Fink Family Farm Bird List

Fink Family Farm Bird List

The only list I faithfully keep is a list of all the birds seen on our farm since we moved here in 1977. I thought it would be fun to ad...

Sunday, August 7, 2011

What is this bird?

Thanks to Dave Irons for identifying this little sparrow as a juvenile Chipping Sparrow. He says that Spizella sparrows retain this streaked plumage for a few months only. He explains in the comments after my post.


























It was seen August 7, 2011, picking around on the ground in front of the barn. It did not hang out with the others eating seed I'd thrown out for them... California Quail, Spottted Towhee, Song Sparrow, House Sparrows. It was smaller and slimmer than the House Sparrows. I thought at first it was a Savannah Sparrow, but the ones we have on our northwestern Oregon farm in the foothills of the coast range usually have yellow lores. This bird had a notched tail, but it was long not short. I'd like to know what it is so am posting nearly all the photos I took in hopes someone will tell me why it is whatever it is. Click on an image to enlarge it. Either comment here or send to my email address: linda@fink.com

Thanks!


1 comment:

  1. Dave Irons identified the bird for me:

    It is a juvenile Chipping Sparrow. The heavily-streaked underparts of these birds throw most folks off the trail as they try to identify them. The comparatively longish notched tail (which you noticed) is a good indicator that it's not a Savannah Sparrow. From there, the somewhat capped look, reasonably conspicuous buffy supercilium, dark stripe through the eye, crisp wingbars, and uniform streaking on the underparts are helpful clues. Spizella sparrows don't retain this streaky plumage very long. They will undergo a prebasic body molt before migrating, thus by September or early October the streaking is gone, so this is not a plumage most of us see very often. Unless you live near breeders or spend a fair amount of time up in the mountains in late-July and August, juvenile Chipping Sparrows will be unfamiliar to you.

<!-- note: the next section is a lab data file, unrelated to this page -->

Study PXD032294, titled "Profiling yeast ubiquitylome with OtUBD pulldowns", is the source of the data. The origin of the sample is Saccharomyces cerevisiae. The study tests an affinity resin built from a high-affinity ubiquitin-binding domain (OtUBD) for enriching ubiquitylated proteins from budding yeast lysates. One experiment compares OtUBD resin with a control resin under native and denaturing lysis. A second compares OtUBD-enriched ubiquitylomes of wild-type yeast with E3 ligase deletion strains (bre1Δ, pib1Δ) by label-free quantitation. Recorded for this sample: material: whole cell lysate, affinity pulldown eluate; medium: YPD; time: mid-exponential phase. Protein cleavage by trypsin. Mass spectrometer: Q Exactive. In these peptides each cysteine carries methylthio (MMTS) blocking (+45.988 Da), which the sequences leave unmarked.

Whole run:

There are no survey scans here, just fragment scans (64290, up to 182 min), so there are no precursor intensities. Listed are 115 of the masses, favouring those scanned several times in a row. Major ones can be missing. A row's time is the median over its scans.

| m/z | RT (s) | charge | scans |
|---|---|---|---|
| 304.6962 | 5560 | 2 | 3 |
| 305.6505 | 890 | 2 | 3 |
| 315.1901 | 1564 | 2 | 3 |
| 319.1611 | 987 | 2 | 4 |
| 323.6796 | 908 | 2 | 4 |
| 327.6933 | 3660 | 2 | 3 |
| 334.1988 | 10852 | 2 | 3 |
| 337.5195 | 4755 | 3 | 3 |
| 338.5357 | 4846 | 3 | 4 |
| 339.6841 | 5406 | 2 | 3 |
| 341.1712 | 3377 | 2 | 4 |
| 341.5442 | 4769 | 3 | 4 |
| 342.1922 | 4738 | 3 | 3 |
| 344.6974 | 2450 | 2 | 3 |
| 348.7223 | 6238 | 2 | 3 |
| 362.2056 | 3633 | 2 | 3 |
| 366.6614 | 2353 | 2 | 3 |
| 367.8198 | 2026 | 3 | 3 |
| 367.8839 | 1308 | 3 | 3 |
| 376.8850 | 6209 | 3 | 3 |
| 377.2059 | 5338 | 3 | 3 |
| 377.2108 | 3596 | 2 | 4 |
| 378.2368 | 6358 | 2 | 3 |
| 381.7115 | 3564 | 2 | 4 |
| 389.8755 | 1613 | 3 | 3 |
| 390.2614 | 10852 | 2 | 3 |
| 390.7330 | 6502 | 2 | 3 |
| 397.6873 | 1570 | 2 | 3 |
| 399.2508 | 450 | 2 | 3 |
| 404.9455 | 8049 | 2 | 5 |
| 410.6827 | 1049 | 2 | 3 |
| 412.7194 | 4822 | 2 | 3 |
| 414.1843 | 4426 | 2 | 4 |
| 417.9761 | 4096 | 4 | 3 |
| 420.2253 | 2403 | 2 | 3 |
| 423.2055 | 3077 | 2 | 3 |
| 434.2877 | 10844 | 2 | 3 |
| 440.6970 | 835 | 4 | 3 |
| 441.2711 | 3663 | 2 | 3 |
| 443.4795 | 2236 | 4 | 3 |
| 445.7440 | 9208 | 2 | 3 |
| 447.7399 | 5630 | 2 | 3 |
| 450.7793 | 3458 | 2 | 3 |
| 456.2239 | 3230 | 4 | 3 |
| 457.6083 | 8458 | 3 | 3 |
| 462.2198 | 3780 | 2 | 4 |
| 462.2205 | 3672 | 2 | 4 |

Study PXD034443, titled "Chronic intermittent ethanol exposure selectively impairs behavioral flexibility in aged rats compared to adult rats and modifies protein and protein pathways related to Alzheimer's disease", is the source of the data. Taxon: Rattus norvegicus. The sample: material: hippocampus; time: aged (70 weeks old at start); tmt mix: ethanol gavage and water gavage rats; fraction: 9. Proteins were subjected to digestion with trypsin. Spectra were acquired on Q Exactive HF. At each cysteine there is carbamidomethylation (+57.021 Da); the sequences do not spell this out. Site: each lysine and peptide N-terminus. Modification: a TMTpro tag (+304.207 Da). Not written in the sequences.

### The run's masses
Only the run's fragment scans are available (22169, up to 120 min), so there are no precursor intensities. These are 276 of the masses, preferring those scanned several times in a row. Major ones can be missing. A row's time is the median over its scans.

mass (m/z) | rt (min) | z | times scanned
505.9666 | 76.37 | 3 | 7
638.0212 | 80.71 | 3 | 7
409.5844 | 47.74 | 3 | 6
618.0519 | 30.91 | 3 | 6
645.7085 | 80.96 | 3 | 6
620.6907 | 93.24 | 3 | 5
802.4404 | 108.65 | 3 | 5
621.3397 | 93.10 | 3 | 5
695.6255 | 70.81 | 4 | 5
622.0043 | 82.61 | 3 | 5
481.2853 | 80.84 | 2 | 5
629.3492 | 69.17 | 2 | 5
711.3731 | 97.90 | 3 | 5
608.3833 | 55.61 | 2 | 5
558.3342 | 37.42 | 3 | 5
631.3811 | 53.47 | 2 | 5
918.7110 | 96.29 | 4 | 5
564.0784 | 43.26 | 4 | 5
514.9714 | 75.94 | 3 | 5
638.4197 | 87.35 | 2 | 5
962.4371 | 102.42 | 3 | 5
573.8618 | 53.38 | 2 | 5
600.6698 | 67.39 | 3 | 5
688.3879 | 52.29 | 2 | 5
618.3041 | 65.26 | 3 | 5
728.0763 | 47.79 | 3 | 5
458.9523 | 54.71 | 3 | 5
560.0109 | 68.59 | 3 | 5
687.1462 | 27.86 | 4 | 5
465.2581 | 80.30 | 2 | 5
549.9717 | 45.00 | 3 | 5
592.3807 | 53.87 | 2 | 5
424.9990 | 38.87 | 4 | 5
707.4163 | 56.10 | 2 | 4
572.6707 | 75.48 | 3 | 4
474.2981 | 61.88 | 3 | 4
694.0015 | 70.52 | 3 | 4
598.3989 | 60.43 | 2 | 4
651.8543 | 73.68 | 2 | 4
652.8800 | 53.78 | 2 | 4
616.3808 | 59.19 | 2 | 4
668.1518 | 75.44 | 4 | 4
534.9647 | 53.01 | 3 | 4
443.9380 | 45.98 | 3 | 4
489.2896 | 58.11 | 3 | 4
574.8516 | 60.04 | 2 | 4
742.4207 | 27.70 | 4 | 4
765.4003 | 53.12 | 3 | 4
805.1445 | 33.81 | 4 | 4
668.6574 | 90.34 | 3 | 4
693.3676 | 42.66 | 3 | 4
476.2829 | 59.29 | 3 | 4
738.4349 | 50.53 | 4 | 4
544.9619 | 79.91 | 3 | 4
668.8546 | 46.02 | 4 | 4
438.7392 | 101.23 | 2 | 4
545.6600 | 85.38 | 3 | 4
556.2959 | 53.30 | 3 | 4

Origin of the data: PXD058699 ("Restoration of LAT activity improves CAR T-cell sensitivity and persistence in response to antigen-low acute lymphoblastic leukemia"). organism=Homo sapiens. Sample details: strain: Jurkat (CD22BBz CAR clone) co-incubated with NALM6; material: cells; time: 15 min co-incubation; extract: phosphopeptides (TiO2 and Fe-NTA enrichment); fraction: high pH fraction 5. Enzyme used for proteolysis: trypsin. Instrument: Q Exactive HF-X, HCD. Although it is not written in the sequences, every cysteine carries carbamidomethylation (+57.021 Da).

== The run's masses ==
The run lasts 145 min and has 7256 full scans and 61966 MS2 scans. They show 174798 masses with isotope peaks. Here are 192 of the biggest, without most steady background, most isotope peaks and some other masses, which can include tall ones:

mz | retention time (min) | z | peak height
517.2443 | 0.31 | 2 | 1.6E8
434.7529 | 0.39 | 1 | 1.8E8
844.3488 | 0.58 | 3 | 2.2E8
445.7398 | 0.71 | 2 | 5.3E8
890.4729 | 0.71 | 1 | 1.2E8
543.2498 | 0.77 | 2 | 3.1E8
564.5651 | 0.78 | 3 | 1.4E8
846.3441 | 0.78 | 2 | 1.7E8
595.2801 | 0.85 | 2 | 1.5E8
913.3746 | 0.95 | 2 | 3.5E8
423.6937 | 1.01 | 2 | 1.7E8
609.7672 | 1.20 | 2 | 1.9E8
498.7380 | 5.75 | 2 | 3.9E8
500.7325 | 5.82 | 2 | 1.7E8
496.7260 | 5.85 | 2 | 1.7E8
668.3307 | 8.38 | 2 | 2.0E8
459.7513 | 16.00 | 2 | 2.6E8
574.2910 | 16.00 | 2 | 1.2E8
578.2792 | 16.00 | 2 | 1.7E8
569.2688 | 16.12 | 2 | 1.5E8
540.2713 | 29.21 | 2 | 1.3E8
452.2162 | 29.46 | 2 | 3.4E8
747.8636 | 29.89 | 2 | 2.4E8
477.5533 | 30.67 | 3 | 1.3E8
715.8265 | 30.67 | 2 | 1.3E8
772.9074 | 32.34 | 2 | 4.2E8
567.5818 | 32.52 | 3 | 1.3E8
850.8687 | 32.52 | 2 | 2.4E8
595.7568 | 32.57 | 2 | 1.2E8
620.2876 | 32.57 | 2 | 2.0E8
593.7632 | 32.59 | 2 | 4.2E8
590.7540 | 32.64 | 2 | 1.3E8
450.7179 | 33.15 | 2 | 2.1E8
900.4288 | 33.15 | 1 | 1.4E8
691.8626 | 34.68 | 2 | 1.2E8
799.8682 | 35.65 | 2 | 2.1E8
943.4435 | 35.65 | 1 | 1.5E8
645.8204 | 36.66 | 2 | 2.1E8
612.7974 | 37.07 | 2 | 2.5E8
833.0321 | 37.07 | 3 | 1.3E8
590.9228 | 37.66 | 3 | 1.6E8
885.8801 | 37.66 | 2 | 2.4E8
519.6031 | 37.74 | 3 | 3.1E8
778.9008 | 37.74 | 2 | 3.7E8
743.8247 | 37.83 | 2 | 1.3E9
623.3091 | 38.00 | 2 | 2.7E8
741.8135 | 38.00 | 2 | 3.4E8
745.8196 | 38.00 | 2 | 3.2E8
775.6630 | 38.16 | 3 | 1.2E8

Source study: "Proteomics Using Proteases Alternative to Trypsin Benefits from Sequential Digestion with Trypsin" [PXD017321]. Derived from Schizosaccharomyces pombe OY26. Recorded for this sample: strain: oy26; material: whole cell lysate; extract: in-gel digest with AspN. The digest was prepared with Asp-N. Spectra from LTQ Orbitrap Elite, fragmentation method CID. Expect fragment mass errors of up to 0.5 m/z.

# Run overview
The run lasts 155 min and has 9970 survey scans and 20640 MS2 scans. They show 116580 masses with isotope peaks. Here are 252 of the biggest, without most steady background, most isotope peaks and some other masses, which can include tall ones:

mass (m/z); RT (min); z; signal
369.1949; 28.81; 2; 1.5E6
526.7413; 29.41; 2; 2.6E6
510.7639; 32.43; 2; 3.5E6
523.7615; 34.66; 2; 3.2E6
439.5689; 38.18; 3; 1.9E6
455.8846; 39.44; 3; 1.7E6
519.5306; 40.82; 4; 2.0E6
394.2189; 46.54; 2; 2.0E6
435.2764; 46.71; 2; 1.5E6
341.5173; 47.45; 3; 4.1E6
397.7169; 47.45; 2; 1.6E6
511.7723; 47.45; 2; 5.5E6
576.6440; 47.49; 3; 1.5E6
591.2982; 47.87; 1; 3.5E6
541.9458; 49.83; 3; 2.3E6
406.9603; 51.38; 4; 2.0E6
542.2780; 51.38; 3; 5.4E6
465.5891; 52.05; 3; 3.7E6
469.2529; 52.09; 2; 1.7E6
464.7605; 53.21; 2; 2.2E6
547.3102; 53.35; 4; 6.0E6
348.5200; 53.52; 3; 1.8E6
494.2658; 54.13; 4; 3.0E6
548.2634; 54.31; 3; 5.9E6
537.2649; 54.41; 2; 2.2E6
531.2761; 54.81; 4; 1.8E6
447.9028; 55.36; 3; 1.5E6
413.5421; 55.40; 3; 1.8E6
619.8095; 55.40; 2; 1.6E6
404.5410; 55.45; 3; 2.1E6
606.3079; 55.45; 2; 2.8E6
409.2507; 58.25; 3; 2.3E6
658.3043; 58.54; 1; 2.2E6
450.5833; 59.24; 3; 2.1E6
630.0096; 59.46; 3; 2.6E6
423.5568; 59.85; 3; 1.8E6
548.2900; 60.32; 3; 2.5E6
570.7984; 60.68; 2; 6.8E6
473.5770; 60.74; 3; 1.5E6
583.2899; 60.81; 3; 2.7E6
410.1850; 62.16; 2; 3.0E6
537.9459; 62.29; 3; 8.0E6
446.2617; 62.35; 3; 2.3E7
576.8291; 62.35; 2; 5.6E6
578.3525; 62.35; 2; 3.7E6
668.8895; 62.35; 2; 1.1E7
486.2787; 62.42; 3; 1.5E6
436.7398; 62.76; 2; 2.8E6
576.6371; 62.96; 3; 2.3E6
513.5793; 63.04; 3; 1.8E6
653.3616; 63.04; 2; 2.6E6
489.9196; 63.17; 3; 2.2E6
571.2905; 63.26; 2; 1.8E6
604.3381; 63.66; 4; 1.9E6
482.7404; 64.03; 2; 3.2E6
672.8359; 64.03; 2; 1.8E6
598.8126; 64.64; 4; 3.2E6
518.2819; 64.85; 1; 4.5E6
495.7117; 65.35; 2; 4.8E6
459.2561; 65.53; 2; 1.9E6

If you click on the link below, then click on "identification photos" below the feature photo, then click on photo #8, you should see a bird that looks very much like yours. It is a juv. Chipping Sparrow that was added to the BirdFellow gallery by my friend Mark Szantyr in Connecticut. If anyone is interested in other images of this plumage, I can you jpgs. of birds in this plumage that I photographed at the Cabin Lake Guard Station guzzler a few years ago. They aren't as good as Mark's (I was using a Panasonic Lumix camera at the time).

    http://www.birdfellow.com/birds/chipping-sparrow-spizella-passerina

    Dave Irons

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